Some views of the massive setup for the show at the Luggage Store Gallery earlier this month.
An announcement for upcoming show in the city:
Thursday, May 8, 8PM
Luggage Store Gallery
1007 Market St.
@ 6th Street
San Francisco, California
Admission $6-10 sliding scale.
I will be performing a live electronic set, with two laptops, standalone
synths, “circuit-bent” toys and my collection of Indian instruments.
Mostly ambient and experimental, with bits of rhythm, beats and familiar
sounds thrown in.
I might even pull out the old graphics tablet, which I haven't really used
in the last year and a half!
There's a lot going into this show, which is my first solo in a while. Watch for some more details during the week…
This article features a few highlights from a a very musical extended weekend – something we at CatSynth would like to see become “routine.”
We start out Thursday at the Luggage Store Gallery, where OutSound hosts a regular Thursday night series. This is the series and venue that I played with Polly Moller and Company in February, and where I will be doing a solo set in May. On this particular night, there were two rather contrasting sets that featured “guitar and electronics.”
The first set was a duo by San Diego-based Nathan Hubbard and Noah Phillips. This is one of several groups I have seen generating sound from purely from electrical noise in the devices. Essentially, this involves taking the low-volume noise present in most electronic lines and processing and amplifying it to generate sounds. The result is a mixture of standard electrical noise and hums, heavy distortion, chirps and whistles, and staccato textures. The best moments were when the noise was at low volume, subtle, and you had to specifically listen for it behind the guitar.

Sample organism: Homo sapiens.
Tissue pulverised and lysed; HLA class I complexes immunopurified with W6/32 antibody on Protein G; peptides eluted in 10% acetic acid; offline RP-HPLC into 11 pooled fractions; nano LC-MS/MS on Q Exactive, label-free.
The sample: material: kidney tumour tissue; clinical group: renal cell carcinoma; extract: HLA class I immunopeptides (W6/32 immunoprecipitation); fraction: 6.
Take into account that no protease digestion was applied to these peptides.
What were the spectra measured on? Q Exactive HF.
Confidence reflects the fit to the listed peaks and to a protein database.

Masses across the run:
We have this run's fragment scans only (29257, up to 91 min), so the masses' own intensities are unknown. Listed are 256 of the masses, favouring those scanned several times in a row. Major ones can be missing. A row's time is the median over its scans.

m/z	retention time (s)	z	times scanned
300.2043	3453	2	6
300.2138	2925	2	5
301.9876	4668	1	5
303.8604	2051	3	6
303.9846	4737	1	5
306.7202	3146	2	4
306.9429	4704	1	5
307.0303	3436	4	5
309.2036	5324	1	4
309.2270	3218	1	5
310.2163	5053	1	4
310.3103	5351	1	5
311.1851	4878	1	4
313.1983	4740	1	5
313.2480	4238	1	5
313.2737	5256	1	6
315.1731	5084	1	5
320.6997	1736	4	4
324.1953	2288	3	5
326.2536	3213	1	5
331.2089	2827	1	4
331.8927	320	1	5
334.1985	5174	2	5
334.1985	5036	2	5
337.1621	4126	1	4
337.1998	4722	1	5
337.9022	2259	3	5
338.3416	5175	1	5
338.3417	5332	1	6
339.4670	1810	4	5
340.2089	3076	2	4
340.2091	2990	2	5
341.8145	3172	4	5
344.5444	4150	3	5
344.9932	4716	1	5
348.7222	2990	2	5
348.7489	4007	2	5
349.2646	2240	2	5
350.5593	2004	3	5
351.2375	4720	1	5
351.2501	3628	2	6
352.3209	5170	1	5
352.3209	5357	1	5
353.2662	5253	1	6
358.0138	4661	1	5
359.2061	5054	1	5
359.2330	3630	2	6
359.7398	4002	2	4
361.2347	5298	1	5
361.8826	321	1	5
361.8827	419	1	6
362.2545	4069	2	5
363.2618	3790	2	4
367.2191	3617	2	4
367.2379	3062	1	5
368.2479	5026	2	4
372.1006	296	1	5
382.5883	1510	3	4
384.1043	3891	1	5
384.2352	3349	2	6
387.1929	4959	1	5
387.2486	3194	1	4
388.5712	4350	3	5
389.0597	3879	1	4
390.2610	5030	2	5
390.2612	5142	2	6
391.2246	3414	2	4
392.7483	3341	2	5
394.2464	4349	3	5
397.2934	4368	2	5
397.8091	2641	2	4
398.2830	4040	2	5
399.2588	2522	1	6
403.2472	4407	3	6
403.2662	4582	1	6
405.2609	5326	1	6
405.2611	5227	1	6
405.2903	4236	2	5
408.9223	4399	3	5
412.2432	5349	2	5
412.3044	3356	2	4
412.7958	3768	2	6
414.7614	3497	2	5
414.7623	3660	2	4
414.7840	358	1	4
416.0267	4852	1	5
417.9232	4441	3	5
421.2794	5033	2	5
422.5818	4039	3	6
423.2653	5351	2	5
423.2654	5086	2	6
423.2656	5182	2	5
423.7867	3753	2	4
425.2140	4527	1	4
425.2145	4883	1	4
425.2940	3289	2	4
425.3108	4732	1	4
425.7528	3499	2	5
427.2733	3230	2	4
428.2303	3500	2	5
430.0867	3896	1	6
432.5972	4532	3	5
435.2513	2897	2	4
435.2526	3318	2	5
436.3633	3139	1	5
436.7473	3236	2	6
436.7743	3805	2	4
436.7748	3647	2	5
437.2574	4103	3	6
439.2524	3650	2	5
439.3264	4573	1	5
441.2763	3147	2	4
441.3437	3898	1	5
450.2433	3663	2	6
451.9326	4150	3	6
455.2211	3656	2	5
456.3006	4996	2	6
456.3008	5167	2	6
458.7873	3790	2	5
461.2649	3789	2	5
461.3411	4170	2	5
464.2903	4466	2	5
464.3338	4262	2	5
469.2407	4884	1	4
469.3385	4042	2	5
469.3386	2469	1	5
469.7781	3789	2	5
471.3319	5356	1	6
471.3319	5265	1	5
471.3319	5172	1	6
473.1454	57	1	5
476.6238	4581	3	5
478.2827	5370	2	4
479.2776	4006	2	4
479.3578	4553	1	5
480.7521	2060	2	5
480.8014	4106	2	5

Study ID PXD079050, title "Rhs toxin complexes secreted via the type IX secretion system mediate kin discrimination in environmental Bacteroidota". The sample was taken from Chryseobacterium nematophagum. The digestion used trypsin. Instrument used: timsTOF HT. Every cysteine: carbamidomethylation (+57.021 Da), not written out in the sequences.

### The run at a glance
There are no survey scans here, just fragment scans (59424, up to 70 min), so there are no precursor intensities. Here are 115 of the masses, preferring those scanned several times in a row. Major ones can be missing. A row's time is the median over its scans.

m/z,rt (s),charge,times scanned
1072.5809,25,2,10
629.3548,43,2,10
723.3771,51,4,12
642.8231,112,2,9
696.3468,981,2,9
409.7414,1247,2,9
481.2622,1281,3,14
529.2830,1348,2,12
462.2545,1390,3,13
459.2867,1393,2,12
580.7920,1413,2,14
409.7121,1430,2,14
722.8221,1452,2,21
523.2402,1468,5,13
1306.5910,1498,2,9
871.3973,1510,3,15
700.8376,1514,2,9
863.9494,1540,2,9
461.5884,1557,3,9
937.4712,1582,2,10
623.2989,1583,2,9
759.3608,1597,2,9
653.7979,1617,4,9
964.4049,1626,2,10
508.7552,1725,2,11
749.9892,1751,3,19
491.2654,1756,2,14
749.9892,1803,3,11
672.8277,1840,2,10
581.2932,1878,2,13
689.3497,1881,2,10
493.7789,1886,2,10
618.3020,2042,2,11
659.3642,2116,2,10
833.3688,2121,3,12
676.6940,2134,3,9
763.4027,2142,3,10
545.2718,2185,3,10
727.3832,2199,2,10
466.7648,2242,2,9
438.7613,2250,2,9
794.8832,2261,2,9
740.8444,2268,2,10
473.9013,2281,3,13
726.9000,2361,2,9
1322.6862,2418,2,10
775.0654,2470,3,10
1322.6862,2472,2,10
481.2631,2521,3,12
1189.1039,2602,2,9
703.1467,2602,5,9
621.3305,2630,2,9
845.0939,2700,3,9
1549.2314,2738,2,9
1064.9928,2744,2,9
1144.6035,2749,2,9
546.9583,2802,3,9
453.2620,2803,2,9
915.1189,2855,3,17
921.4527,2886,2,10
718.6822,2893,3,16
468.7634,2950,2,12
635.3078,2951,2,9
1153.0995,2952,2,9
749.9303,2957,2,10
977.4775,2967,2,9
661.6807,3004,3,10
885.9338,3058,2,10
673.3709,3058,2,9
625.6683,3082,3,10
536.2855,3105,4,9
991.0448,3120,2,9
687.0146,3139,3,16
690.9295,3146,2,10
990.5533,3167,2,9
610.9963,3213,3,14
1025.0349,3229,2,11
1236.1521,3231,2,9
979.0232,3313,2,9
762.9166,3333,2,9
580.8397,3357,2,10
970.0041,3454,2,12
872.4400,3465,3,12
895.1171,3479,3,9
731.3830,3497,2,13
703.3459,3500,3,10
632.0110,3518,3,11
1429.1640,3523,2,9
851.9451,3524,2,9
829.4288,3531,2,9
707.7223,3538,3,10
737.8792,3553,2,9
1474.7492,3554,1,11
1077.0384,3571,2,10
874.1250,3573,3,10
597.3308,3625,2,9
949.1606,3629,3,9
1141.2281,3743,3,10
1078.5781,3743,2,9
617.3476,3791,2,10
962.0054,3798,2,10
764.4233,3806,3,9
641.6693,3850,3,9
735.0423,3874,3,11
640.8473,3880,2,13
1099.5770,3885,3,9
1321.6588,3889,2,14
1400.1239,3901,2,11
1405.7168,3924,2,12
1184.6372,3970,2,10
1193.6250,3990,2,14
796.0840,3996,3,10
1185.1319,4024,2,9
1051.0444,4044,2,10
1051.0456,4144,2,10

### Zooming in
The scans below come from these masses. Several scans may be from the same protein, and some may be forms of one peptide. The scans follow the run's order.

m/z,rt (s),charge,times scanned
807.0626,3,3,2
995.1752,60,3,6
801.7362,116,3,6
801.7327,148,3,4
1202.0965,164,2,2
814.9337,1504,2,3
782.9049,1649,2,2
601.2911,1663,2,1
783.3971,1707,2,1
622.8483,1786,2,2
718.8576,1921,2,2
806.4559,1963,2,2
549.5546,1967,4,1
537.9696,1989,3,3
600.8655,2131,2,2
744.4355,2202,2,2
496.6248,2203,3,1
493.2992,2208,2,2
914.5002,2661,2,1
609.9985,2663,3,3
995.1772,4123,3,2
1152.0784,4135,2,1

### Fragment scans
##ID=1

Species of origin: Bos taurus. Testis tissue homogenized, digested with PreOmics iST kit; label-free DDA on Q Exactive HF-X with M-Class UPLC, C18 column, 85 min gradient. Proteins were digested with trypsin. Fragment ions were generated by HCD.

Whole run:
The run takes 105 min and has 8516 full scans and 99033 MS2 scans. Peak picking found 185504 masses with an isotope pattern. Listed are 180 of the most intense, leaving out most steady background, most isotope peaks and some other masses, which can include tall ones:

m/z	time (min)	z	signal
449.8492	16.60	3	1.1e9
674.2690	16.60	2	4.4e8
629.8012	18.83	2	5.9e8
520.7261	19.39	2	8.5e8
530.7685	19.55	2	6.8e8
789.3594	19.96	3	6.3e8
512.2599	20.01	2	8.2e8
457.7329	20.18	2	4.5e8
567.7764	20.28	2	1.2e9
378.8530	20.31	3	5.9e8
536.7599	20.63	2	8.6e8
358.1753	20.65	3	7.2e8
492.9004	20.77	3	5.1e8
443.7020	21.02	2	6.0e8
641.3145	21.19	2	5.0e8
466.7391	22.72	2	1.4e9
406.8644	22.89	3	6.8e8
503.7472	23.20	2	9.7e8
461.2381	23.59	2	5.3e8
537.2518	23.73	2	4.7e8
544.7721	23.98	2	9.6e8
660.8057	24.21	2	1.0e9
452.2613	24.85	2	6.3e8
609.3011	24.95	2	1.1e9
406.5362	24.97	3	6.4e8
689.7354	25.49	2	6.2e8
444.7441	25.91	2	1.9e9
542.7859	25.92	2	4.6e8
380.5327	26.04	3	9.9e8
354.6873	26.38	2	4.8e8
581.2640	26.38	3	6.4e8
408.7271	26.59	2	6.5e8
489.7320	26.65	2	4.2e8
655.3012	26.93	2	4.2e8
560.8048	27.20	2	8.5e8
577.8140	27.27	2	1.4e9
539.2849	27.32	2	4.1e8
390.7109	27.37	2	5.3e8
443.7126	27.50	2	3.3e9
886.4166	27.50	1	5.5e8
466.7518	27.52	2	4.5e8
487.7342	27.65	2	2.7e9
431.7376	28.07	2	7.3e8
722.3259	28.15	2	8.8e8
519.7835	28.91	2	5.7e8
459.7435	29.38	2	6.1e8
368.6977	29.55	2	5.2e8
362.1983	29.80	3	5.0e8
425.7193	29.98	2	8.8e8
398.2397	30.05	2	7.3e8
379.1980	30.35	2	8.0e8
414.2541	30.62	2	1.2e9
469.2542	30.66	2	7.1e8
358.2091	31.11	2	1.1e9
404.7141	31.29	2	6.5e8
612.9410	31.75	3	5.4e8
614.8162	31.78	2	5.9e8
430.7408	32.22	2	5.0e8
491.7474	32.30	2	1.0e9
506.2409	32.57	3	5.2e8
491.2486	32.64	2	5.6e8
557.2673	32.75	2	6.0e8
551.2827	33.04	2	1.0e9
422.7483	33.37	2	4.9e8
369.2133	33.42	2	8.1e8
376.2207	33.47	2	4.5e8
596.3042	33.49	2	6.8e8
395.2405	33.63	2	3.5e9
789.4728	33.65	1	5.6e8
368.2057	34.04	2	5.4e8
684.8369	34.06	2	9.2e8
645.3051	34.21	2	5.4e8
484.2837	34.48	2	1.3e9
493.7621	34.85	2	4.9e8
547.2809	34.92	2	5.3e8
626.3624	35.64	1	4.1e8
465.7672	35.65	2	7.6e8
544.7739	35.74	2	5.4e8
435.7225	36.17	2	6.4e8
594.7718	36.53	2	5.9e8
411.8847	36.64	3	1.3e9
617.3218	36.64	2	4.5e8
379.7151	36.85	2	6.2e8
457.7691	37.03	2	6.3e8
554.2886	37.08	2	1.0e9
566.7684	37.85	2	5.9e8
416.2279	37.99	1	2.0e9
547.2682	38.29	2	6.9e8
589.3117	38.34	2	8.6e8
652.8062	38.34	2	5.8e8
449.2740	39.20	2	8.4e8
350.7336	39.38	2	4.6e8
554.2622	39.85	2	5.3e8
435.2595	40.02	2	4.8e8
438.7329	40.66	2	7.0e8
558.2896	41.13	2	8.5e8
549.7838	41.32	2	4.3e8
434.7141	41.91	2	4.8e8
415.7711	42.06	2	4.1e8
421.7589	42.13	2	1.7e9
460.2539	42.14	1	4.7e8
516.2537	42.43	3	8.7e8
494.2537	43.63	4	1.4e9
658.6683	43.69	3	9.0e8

The second set was from Berlin-based Schriftfisch and billed as “experimental ambient noise with Julian Percy & Farahnaz Hatam.”
It is amazing how different the computer-based electronic sounds from Farahnaz Hatam were from the electrical sounds in previous set. Guitar techniques included bowing and other electrical and mechanical devices, as well as standard “rock electronic guitar”. There were many times were the guitar and laptop-electronics blended such that one could not tell who was generating which sound. At other times, it was easy to tell the guitar, even with processing, from the sounds of the laptop, which had the “computer-music” sound, liquidy, percussive and granular.
A very different night of music occurred Sunday at the Switchboard Music Festival. For one, it was in a small concert hall, rather than a gallery. And it was largely focused on “contemporary classical” music and various crossover styles rather than the more experimental music offered by the Luggage Store series.
I got to the festival around 5PM or so. Unfortunately, this meant that I missed Slydini, which includes fellow “Polly Moller & Company” member Bill Wolter and other musicians that I know. Sorry about that. I did arrive to hear one of the more “contemporary classical” sets featuring a small-ensemble composition by Jonathan Russel that was reminiscent of minimalism (i.e., John Adams, Philip Glass, etc.) and folk influences, but with a backbeat (including a few disco moments). Such pieces are a reminder that “contemporary” music is different from “modern.” Contemporary music tends to be less focused on pushing the boundaries (in sometimes harsh directions) and more into embracing (multiple) traditions. I am an unapologetic modernist, but I still enjoy hearing “contemporary” music sometimes.
This was followed by one of the more intriguing pieces of the evening, Parangal by Robin Estrada. It featured a collection of wooden instruments that were simultaneously “primitive” and “modern”, buzzers, tubes, whistles and plates.
Towards the end of the piece, the musicians handed out small stones to the audience, which of course we all instinctively knew meant that we were supposed to play. The musicians gradually fell silent as the audience’s stone rhythm emerged. Of course, someone dropped his/her stones, and others had to follow, and this became part of the performance.